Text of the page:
This post reviews Jeremy E. Uecker, “Alternative Schooling Strategies and the Religious Lives of American Adolescents” in Journal for the Scientific Study of Religion 47, no. 4 (December 2008): 563-584 [Abstract available here].
Uecker, a Ph.D. candidate at the U of Texas at Austin and author of many interesting articles on young adult religion and sexuality, here examines data from the National Survey of Youth and Religion (NSYR) to determine whether Catholic schooling, Protestant schooling, or homeschooling have any impact on the religious lives of American teens.
The National Survey of Youth and Religion (NSYR) is a massive effort headed by Christian Smith seeking, through nationally representative phone interviews and select longer, face-to-face interviews, to track the religious lives of American teens. The first wave of interviews was conducted in 2002-2003 with a total sample of 3,370 respondents. Two follow-up surveys conducted on the same sample have been performed since then, with the third wave finishing up just a few months ago. This powerful data set has formed the basis for several important publications, perhaps the most notable being the excellent book Soul Searching: The Religious and Spiritual Lives of American Teenagers by Smith and his colleague Melinda Lundquist Denton.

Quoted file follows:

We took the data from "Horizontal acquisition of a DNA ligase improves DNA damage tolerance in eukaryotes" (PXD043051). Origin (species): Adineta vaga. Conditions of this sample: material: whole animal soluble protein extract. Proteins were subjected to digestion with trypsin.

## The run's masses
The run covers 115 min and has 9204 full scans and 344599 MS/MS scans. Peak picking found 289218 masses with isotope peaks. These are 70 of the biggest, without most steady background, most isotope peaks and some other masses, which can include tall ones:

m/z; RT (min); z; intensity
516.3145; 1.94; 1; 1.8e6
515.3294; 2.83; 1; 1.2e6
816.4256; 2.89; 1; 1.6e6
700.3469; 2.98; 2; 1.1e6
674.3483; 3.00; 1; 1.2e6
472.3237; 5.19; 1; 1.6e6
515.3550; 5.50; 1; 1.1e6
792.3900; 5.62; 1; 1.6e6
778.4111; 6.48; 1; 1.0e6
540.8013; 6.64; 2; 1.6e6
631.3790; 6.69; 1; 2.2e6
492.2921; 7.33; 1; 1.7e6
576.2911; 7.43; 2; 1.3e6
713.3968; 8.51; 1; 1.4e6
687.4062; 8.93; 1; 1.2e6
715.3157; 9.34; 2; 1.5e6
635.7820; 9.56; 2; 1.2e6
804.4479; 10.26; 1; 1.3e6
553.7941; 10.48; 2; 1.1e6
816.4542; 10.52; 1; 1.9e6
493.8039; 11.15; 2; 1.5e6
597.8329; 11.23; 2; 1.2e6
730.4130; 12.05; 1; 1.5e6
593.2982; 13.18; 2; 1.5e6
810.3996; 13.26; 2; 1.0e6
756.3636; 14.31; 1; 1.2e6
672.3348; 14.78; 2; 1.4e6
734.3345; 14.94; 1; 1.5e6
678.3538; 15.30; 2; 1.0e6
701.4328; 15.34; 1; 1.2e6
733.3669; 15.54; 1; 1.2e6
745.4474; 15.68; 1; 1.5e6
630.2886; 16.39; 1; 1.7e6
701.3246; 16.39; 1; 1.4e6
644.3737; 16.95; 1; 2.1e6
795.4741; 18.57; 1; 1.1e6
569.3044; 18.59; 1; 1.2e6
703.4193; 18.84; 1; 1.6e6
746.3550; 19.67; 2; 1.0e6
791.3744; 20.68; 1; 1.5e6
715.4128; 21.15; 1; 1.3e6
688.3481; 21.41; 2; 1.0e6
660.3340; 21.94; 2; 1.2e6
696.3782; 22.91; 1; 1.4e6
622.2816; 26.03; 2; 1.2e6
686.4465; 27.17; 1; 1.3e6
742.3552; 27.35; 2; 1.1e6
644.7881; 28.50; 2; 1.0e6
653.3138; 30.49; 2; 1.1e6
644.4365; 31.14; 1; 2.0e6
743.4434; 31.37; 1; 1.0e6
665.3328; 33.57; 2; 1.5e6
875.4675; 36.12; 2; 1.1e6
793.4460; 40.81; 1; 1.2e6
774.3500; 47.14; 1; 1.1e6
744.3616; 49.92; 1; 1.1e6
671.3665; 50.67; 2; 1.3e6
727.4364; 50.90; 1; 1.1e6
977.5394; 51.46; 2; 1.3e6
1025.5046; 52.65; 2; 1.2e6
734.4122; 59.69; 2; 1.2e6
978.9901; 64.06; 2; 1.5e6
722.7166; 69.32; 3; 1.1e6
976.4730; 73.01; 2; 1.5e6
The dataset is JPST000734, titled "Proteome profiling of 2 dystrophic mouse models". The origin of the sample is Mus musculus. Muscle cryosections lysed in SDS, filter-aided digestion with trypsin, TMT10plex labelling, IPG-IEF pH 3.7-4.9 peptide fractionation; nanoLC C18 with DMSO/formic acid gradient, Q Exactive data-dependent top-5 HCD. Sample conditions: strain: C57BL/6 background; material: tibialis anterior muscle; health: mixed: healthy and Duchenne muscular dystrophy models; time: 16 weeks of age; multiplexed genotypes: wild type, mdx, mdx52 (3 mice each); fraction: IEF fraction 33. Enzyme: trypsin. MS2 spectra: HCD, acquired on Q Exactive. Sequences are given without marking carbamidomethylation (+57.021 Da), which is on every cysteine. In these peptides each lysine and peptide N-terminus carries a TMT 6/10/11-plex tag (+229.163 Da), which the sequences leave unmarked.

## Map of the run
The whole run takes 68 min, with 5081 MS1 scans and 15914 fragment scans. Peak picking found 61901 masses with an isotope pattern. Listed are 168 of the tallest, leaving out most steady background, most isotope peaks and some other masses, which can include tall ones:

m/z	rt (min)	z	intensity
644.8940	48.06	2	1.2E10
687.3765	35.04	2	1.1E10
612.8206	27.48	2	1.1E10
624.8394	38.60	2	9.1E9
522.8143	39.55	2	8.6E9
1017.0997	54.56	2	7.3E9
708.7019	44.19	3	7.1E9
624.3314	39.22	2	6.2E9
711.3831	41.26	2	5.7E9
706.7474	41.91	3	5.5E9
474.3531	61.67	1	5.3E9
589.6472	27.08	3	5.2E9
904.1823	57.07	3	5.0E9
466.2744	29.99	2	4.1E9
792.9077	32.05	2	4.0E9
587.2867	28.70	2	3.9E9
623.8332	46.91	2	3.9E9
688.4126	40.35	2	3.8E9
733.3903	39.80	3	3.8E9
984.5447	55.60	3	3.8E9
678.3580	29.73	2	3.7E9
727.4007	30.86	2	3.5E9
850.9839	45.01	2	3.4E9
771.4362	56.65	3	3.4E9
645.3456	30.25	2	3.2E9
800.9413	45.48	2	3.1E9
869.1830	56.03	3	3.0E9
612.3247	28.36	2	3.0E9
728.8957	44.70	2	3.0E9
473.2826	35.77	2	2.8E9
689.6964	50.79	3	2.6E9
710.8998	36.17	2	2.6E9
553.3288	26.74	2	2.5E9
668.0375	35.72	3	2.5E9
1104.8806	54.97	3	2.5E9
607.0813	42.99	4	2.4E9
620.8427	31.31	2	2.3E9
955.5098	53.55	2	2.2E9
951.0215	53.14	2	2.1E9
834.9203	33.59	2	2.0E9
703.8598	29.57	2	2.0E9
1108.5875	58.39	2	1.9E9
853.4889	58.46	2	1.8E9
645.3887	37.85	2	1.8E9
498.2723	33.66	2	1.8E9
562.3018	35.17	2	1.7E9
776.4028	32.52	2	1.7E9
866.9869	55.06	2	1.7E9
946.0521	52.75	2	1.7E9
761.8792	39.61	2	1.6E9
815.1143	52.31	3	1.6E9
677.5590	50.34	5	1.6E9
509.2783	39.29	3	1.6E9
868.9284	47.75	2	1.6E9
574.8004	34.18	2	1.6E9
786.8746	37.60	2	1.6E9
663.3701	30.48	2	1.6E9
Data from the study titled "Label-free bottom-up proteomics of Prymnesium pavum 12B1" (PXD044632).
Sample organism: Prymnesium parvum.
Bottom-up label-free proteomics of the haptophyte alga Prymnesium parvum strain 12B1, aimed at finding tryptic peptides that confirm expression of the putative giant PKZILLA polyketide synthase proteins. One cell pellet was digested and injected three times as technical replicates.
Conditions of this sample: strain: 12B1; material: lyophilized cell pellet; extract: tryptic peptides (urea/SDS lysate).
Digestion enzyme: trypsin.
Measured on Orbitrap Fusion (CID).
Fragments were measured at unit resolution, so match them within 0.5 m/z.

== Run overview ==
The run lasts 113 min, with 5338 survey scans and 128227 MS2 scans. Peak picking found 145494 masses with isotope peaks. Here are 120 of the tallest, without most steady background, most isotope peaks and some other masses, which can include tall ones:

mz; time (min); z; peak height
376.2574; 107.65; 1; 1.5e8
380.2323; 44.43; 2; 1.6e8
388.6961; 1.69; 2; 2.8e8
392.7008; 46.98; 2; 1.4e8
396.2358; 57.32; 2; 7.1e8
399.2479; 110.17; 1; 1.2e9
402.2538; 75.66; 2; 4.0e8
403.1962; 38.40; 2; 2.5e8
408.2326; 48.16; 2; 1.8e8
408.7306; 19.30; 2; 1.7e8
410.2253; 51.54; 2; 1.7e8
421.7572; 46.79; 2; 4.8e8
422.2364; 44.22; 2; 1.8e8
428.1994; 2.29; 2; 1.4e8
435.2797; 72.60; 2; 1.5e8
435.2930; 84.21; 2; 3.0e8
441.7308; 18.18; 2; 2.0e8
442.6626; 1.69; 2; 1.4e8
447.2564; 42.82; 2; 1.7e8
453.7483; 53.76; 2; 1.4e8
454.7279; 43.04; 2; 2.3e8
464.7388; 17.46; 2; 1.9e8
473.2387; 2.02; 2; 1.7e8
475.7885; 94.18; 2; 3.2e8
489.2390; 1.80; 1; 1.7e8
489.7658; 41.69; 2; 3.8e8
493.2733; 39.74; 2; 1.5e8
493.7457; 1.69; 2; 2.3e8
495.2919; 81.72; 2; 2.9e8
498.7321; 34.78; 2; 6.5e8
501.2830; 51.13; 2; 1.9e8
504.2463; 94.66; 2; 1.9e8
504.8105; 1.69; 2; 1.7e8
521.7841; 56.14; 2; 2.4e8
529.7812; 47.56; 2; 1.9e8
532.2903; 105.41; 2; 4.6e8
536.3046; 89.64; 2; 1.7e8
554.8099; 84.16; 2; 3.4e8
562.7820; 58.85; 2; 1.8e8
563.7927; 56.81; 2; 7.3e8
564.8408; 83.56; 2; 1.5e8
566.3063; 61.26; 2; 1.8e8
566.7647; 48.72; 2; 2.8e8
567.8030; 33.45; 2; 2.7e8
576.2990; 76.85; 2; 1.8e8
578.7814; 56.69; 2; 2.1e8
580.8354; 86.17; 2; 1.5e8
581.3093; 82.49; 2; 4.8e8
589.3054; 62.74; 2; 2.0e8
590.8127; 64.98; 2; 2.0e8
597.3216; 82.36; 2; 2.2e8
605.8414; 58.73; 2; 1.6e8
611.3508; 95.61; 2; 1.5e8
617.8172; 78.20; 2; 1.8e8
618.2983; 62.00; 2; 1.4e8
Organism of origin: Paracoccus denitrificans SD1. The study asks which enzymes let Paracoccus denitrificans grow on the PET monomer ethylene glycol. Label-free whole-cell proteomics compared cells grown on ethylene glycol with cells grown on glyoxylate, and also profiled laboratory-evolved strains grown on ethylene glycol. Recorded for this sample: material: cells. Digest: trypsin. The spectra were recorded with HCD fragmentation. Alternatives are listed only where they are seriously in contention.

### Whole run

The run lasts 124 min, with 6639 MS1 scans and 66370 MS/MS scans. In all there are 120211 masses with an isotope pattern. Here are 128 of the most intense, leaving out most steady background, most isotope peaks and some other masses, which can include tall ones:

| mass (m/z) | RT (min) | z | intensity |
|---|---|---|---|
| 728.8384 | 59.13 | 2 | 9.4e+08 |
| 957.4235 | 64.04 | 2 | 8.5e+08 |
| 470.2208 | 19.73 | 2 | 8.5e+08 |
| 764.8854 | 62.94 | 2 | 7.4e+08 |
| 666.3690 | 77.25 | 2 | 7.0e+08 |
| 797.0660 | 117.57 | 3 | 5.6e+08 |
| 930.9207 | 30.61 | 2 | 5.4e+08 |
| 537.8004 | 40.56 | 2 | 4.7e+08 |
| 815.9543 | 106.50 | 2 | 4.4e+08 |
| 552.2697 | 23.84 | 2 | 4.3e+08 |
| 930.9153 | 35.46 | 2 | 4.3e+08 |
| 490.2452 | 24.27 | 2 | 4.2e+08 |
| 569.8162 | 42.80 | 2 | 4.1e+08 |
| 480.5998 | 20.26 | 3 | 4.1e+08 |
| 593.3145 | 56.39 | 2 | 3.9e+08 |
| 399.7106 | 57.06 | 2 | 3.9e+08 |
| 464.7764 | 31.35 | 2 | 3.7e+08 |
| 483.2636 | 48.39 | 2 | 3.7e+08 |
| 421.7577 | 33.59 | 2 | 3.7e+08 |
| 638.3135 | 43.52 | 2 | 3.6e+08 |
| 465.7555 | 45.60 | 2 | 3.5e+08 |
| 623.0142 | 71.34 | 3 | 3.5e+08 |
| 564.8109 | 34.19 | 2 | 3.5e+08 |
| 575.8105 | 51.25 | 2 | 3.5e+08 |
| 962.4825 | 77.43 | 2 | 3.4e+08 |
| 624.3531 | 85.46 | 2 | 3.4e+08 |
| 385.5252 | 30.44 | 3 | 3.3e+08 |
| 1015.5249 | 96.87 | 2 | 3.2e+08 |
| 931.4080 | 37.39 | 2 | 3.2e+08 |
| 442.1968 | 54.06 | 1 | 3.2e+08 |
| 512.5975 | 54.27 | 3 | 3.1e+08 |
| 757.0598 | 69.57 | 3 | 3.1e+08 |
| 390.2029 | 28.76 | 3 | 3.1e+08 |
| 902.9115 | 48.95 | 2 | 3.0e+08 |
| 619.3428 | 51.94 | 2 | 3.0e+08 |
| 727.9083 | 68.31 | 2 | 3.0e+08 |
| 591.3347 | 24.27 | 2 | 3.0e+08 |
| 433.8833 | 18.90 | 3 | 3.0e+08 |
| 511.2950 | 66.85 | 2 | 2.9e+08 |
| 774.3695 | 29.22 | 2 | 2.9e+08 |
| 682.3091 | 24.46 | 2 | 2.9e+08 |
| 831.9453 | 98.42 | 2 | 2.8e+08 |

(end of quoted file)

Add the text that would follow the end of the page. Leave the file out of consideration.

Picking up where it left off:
Uecker takes this same data set and asks of it the following questions:
- Everyone knows that parent religious commitment is the most important predictor of a child’s own religious life. Is this influence direct or indirect? Does the child learn directly from the parent or does the parent merely choose the environment to which children are exposed–schools, churches, friends, mentors, etc.?
- If we remove (control for) parental religiosity, does where a child goes to school affect his or her religious commitments? Uecker looks especially at Catholic schools, Protestant day schools, and homeschooling, though he also makes some comments about non-religious private schools and public schools. He wants to know both about communal religious behaviors like church attendance, religious education attendance, and youth group participation, and about private religious behaviors like prayer and devotional scripture reading.